By Kristen Kelderman, Farm Animal Care Coordinator, Farm & Food Care
Having recently become a new homeowner, it’s amazing how many different housing options there are are out there. You might be a high rise condo dweller living in one of the many buildings that populate the horizon or maybe in a single detached family home that is more your style.
Townhomes, executive penthouse lofts, cottage living – the options are endless with each choice presenting different benefits and amenities. If you’re anything like me, the only restriction is your bank account!
It’s not that different when it comes to housing options for farm animals. Modern barns today offer many benefits that the traditional red bank barn of our grandparents’ age would never be able to provide. New advancements in technology have allowed the reconstruction of modern barns to provide things like climate-controlled environments, enriched amenities, access to feed and water 24 hours a day, smart phone alerts if an issue arises in the barn and much more.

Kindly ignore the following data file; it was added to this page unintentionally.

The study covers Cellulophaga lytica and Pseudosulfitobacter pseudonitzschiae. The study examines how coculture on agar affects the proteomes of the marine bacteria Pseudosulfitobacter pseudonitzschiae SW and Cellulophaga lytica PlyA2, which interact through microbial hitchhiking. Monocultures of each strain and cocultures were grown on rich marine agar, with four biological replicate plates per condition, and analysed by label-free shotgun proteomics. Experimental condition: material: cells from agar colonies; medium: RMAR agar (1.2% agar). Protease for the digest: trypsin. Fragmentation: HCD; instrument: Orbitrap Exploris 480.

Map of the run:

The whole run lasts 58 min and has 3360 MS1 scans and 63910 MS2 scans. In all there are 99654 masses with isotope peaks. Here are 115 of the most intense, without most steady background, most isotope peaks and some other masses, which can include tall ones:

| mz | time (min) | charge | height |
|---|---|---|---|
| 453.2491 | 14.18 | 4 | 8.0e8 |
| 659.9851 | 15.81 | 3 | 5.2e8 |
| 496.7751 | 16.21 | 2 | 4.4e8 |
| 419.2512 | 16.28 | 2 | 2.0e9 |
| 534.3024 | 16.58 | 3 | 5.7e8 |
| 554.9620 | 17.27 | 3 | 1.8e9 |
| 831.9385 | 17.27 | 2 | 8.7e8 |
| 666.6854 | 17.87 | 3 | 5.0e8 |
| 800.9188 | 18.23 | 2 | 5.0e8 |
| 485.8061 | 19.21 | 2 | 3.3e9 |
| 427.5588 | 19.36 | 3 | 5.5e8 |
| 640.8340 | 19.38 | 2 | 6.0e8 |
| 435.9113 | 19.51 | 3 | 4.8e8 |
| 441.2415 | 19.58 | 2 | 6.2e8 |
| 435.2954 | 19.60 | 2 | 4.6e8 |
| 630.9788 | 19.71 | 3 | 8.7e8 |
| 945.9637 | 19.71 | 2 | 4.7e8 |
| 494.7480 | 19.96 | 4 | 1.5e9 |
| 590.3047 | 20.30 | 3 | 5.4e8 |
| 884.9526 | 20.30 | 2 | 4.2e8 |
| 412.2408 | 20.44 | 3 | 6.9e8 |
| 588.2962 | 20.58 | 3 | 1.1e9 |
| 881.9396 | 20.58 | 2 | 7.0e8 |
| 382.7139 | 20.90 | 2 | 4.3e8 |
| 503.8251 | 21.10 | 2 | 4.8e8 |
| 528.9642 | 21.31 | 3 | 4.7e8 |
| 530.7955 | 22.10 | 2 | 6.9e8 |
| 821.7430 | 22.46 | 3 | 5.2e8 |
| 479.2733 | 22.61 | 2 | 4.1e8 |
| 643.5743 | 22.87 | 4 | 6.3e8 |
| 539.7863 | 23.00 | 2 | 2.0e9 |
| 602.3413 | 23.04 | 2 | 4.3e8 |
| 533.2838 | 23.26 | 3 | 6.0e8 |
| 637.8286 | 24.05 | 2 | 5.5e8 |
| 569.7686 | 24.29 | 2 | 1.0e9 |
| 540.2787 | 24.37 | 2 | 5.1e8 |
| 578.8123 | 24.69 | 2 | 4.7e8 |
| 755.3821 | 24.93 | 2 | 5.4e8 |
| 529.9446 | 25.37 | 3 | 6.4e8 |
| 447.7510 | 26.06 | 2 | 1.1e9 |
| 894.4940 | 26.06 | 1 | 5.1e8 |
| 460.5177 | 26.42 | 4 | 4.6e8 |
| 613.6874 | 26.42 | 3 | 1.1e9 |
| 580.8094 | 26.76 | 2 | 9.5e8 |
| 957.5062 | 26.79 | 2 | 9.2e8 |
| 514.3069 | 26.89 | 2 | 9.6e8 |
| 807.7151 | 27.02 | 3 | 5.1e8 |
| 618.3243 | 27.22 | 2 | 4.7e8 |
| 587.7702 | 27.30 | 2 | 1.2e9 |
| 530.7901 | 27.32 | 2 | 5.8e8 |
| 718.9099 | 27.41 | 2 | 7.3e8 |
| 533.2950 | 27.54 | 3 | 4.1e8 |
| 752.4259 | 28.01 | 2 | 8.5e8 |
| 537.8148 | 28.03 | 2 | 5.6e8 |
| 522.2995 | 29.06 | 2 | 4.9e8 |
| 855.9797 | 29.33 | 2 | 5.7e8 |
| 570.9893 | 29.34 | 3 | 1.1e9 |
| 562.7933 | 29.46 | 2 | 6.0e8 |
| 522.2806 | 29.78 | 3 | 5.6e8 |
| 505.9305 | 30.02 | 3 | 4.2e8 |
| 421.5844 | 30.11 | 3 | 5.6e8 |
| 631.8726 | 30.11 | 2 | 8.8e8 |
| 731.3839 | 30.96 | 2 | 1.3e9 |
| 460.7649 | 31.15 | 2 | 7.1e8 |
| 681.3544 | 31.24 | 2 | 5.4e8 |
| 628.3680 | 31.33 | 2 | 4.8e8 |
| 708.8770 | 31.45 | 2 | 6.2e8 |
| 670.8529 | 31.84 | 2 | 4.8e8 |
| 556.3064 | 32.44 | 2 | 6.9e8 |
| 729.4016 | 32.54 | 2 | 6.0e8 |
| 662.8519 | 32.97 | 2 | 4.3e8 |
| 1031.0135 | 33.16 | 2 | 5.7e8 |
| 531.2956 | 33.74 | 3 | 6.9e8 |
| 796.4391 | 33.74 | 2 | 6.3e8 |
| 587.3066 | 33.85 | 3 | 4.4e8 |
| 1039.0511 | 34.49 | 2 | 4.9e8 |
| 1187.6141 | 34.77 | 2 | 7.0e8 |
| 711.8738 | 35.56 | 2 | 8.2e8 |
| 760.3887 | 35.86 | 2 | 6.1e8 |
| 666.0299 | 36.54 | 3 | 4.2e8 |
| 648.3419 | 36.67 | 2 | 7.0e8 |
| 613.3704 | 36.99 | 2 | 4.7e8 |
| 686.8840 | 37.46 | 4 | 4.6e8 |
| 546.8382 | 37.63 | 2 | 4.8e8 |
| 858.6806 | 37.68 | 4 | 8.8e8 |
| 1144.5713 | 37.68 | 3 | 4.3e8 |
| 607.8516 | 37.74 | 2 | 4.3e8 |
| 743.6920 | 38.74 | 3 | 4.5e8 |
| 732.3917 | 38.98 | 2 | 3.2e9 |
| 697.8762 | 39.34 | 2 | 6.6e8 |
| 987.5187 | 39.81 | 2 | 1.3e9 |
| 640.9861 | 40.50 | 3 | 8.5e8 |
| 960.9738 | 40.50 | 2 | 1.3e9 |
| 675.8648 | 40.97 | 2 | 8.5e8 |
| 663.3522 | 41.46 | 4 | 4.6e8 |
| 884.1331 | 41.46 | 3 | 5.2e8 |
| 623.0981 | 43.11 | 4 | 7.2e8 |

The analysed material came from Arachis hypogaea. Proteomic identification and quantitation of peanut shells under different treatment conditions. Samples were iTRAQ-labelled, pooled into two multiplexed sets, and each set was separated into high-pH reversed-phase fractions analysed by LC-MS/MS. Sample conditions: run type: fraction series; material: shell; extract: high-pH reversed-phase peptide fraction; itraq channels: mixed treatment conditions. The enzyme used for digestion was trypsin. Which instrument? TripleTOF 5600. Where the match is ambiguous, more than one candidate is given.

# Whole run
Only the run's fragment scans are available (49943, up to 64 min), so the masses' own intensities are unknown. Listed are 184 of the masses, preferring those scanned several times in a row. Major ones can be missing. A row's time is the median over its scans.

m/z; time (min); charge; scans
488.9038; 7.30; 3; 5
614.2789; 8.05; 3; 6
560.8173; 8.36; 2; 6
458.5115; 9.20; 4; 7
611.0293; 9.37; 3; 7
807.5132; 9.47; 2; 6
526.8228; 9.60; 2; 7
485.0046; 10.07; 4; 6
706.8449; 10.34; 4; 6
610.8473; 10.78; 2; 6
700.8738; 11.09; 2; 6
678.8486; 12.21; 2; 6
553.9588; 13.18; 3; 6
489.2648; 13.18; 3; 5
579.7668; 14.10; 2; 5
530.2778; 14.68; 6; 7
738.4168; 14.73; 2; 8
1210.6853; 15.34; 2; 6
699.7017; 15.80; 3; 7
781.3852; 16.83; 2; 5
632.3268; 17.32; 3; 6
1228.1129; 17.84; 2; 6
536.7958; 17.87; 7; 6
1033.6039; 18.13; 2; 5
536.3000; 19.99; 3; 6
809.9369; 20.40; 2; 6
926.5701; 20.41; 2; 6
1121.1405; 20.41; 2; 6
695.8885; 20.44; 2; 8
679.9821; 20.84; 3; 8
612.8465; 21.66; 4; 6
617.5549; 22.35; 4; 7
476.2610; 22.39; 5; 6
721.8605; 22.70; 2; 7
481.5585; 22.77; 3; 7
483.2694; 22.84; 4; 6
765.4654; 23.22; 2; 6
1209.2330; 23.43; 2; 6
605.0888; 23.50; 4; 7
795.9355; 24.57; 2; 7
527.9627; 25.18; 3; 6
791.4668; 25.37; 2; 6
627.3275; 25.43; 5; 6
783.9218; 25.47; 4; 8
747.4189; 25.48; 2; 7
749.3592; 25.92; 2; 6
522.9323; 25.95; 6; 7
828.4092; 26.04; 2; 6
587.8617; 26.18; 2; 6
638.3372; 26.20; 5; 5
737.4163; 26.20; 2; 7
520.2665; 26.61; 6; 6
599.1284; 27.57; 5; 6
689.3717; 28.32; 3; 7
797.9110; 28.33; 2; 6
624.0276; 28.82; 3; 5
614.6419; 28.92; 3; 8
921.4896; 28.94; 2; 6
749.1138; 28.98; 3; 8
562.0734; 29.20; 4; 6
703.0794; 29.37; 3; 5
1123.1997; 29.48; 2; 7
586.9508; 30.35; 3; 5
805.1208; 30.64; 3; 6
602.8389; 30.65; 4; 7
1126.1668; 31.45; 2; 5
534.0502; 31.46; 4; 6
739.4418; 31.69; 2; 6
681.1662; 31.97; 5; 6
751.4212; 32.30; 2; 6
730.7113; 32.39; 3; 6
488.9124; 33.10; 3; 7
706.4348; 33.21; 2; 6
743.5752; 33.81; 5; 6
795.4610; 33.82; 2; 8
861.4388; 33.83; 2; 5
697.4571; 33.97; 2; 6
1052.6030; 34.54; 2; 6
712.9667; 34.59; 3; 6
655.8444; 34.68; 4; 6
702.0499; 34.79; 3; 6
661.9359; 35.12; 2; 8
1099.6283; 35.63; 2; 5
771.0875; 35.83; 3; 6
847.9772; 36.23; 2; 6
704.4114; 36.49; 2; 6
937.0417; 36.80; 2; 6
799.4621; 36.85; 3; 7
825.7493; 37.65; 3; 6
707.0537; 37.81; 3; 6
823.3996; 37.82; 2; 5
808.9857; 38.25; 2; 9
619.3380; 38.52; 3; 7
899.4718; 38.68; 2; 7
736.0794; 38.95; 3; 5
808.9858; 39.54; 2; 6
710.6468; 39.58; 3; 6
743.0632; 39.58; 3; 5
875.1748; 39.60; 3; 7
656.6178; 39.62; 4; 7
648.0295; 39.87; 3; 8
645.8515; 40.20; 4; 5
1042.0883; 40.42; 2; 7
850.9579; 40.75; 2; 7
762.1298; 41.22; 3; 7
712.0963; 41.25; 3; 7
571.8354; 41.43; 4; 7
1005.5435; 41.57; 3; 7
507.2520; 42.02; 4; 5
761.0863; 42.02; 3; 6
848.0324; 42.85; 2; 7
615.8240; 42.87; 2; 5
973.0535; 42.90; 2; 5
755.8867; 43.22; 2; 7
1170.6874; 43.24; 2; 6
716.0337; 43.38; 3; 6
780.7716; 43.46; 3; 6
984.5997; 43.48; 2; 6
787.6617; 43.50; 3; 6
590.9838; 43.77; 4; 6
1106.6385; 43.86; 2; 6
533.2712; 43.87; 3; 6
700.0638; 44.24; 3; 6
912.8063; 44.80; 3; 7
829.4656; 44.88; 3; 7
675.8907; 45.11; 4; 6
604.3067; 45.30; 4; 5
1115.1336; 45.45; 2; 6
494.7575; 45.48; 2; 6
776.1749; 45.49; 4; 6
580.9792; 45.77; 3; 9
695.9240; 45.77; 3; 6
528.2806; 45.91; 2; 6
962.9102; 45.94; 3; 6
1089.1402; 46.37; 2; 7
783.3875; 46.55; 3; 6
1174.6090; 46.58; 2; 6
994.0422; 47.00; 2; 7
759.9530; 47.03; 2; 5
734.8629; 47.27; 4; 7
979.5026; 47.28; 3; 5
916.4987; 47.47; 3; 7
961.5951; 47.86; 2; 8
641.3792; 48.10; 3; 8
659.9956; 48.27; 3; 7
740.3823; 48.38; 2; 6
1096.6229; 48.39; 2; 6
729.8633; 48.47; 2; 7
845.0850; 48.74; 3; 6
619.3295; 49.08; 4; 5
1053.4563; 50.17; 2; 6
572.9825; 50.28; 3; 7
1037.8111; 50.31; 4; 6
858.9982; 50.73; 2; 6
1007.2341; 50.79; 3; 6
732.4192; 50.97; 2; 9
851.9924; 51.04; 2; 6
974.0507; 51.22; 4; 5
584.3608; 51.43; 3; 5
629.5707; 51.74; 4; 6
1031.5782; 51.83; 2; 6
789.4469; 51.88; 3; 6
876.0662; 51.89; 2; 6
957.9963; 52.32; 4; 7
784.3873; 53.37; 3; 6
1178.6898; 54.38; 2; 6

But how do we know what good and what bad environments for farm animals actually are? Science helps to tell us this. There has been a lot of research around the globe on housing of farm animals and on how different environments affect them. Many researchers have dedicated their entire careers to this area of science: studying animal behaviour, environmental impacts, natural behaviours and many more aspects of how housing influences an animal’s life.
Let’s talk about laying hen housing – housing for the birds that lay the eggs that you enjoy for breakfast. Continue reading
Eggs stamped with an alphanumeric code
By Treena Hein for Farm & Food Care